Our second Gospel lesson contrasts Jesus' spirit with that of his disciples when the group encountered another pagan.  A Canaanite woman came to Jesus to request healing for her daughter.  Like the Roman Centurion, she knew where to go to receive help. The disciples said to Jesus, "Send her away!  She has been following us for some time and now she is making a nuisance of herself."  (Matthew 15:23)

    Possibly to make his disciples feel more comfortable with what he was about to do, Jesus challenged the woman with a series of comments.   One of them was quite racist and insulting. Jesus said, "It is not right for me to take the food that is reserved for my own people and throw it to the dogs." (Matthew 15:26) The woman understood the spirit of Jesus' words and responded with a smile on her face, "You are correct, sir, but even the dogs eat the leftovers that the master has thrown on the floor." 

    Jesus connected with this woman immediately and he said, "You are a woman of great understanding! While we have been talking together, your daughter is recovering."  (Matthew 15:28)   If this Canaanite woman had any spiritual awareness, it would have come from worshipping a goddess named Astarta.  Her faith in a goddess would not have bothered Jesus in the least.   

    What did Jesus experience that allowed him to help two individuals that were considered by the Jews to be heathens?  Jesus connected with their spirit of compassion toward a servant and a daughter, both of whom were healed from their illnesses.  Jesus was not concerned about the name or the gender of God that each may have been honoring with how they lived.  Compassionate spirits always connect with each other.

    We are all aware of the tragedy that continues to unfold in Houston, Texas, the fourth largest city in the United States, due to hurricane Harvey depositing record levels of rain in the city in four days.   During numerous television interviews with citizens, the viewing audience heard over and over again, "We Texans always take care of each other."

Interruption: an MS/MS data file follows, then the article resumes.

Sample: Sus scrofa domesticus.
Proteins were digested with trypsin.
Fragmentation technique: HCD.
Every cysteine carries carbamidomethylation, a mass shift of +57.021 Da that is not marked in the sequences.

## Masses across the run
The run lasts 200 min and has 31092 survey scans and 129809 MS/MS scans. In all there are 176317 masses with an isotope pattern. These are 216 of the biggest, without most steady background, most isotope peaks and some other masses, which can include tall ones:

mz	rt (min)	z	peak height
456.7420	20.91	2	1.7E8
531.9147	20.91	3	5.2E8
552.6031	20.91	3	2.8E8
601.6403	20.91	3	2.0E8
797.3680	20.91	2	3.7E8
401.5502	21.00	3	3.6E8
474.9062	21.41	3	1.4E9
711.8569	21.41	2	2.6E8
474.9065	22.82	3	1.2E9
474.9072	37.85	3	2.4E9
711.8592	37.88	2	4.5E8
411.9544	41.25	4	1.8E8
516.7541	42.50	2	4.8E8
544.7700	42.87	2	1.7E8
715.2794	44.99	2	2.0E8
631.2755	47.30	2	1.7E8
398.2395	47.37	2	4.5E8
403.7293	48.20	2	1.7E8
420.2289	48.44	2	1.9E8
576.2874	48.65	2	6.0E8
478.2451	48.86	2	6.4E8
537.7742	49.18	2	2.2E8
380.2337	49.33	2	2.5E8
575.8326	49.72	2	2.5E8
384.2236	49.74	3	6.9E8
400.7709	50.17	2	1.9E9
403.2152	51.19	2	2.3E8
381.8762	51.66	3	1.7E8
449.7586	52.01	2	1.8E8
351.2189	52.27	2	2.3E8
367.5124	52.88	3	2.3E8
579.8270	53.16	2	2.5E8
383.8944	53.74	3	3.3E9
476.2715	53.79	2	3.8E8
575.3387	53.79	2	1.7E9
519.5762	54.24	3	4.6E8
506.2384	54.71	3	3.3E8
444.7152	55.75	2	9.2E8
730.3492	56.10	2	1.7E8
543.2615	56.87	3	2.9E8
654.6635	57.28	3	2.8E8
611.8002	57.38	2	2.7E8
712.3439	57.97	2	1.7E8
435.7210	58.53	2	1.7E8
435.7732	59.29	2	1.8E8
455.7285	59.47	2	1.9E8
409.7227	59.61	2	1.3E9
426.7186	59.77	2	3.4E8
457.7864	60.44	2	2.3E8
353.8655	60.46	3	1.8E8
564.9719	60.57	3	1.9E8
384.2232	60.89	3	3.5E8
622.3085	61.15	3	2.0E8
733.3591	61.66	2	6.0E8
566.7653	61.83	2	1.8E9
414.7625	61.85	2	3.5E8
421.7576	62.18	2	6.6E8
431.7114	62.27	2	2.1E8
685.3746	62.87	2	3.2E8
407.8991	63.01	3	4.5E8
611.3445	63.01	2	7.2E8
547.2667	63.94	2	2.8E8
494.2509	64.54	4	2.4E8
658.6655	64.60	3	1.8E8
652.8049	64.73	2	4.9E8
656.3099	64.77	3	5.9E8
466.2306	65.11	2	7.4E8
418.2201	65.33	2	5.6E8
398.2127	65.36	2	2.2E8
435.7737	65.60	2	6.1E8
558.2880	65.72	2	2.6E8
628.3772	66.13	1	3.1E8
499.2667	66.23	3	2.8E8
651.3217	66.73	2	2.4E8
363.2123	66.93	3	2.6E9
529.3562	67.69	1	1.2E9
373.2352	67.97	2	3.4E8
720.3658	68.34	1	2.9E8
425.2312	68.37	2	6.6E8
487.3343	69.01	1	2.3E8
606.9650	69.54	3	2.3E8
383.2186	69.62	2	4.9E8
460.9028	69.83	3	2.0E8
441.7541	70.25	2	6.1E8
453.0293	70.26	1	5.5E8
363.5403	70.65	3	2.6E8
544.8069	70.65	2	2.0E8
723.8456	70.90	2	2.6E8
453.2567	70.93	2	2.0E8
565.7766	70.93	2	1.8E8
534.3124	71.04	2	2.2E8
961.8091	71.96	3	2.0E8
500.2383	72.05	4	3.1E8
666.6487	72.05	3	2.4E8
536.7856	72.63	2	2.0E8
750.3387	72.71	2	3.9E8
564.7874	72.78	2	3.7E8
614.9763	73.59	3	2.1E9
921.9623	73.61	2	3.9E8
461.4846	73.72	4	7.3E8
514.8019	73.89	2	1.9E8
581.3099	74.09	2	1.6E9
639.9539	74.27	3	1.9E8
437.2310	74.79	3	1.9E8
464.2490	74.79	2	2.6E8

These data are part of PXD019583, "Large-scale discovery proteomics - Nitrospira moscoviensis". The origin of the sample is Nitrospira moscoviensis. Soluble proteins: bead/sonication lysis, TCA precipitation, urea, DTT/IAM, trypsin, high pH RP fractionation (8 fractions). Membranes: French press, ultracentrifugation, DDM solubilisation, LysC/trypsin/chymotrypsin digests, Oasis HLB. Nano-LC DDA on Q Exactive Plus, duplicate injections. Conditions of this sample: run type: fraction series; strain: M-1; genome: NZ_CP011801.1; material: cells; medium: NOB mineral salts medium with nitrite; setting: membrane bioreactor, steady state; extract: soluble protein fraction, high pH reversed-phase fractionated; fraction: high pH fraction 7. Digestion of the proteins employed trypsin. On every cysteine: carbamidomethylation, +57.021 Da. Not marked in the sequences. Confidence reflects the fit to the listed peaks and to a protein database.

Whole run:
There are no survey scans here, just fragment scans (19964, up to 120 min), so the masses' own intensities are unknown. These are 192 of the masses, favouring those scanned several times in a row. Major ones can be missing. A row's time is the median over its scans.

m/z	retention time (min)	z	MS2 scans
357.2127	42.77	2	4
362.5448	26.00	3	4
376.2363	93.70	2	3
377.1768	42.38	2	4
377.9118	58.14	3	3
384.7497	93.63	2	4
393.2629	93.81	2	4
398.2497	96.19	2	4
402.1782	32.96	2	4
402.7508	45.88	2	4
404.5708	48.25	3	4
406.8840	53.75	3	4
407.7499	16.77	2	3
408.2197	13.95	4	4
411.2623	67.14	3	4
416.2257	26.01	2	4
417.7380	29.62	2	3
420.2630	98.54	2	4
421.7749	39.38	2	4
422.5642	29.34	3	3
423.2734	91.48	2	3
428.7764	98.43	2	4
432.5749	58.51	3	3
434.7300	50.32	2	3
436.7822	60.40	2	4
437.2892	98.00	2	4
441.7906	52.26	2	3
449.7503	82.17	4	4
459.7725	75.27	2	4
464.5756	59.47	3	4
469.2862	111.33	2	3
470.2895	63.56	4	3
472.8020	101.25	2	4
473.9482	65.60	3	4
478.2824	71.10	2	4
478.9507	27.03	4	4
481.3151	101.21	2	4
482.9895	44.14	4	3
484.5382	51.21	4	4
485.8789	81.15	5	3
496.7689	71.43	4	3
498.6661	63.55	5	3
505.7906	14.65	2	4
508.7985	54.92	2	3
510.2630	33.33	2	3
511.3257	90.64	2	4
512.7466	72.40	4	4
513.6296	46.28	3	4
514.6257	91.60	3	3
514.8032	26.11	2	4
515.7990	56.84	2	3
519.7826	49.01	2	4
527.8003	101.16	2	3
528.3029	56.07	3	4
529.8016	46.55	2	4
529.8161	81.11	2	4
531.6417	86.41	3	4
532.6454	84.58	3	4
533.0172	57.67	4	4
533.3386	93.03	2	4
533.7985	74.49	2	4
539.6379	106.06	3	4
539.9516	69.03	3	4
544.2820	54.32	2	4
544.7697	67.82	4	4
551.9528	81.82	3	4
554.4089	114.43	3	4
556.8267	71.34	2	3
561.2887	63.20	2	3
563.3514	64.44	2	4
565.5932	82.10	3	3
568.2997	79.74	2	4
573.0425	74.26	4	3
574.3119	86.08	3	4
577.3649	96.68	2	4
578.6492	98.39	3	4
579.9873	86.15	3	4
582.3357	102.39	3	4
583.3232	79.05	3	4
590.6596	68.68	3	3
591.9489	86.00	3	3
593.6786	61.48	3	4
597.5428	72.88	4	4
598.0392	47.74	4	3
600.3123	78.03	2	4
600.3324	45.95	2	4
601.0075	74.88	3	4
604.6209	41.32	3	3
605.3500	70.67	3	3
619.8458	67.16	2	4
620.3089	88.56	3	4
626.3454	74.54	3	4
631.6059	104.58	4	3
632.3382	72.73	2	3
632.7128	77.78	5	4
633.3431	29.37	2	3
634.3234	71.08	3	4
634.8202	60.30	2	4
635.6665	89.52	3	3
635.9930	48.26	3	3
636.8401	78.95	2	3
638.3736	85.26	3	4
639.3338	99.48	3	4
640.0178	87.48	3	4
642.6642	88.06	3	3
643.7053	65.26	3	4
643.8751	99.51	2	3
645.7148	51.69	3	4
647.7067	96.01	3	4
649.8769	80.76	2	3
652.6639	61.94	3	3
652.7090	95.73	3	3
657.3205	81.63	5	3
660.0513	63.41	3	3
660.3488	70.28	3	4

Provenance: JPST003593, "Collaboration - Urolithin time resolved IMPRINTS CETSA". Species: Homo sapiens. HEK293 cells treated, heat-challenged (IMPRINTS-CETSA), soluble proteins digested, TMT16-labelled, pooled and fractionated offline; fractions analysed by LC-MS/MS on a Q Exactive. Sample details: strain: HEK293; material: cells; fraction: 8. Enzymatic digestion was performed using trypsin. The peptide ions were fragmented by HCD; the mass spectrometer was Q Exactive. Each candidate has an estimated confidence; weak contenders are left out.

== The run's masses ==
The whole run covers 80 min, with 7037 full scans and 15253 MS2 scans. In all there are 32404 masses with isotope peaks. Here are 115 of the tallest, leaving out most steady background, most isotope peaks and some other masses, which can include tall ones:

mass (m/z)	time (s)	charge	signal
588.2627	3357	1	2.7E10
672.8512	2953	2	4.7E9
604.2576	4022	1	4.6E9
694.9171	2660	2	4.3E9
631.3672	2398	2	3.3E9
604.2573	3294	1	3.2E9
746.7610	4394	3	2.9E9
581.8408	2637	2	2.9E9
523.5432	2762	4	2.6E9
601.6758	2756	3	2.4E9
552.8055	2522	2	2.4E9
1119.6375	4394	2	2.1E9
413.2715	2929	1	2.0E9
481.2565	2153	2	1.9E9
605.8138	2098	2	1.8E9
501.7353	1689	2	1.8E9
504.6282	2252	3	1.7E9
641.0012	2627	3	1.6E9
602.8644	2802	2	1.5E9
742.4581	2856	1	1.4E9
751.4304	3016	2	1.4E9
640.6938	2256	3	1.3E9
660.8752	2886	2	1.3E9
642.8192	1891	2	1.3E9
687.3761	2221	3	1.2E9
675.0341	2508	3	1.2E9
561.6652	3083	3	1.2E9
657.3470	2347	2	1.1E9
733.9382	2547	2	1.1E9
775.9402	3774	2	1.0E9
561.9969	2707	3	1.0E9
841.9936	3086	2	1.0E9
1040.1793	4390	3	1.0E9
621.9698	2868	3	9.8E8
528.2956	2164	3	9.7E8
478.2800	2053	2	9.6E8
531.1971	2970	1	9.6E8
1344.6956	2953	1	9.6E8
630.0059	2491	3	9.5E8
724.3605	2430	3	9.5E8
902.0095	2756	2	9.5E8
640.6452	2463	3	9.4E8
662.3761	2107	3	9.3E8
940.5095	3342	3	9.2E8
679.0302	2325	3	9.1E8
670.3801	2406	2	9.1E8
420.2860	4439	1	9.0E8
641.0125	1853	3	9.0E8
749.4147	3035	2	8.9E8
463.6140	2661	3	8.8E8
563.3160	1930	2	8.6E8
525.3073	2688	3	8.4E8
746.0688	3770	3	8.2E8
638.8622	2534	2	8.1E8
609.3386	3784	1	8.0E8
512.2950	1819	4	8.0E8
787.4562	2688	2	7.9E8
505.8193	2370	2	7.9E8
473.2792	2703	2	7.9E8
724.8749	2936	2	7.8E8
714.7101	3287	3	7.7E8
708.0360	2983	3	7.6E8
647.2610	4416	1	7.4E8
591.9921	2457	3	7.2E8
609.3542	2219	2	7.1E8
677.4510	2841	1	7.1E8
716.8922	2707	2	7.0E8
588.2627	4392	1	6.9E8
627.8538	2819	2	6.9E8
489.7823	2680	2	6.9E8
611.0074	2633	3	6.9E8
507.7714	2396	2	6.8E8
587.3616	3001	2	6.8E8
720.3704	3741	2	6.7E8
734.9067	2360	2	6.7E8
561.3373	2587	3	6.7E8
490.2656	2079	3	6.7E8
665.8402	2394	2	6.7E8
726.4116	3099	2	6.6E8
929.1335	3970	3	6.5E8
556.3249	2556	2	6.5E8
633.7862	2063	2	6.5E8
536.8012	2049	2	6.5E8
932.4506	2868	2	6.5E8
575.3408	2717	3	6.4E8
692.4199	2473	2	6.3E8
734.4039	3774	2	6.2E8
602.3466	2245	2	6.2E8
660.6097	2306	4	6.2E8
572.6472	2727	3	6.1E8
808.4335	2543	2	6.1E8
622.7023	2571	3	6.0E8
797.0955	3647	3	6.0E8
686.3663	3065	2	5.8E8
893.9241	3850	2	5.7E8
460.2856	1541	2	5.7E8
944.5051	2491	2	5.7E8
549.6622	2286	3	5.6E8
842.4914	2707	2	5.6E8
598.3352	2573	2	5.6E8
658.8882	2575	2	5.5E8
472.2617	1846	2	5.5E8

In spite of these words, a greater reality was well underway.  Everyone is singing the praises of the volume of volunteers that were showing up to help from all over the United States.  Compassion appeared to be coming from everywhere, e.g., a professional football player's desire to raise $200,000 which has soared to over 18-million, children's lemonade stands, and social media fund raisers for the American Red Cross.

    Major crises not only bring people together but they also bring out their best attitudes.  We all have this storyline within us that inspires our true identity to show up.  It is this spirit that motivates us to roll up our sleeves to help. 

    Lois and I were in Maryland for several weeks in October of 2014. We watched the Weather Channel's coverage as the hurricanes of Faye and Gonzalo made bulls-eye hits on Bermuda within a week of each other. The Royal Gazette's on-line coverage provided rolling footage of the damage and destruction.  Bermuda had not been attacked by a category three hurricane since 1987 when Emily struck the island.

    Only a few people knew that we were in Maryland for a family reunion. My email became clogged with inquires about our safety, our home and the condition of Bermuda.  While we were safe, what a comfort it was to know that a number of emails came from people whom we had not heard from in years.

    When we returned to Bermuda, it looked as though the two hurricanes had completely missed the island.  We saw little debris and downed trees; For the most part, the trees were already cut up and out of the way.  The roads were clear. It was business as usual.  

    We later learned that the Spirit of many Bermudians, of the island's regiment and of numerous International friends from other islands, worked as a single unit to make the massive clean up happen almost overnight.  Compassion for others awakens within most people.  We know this quality of spirit is within us.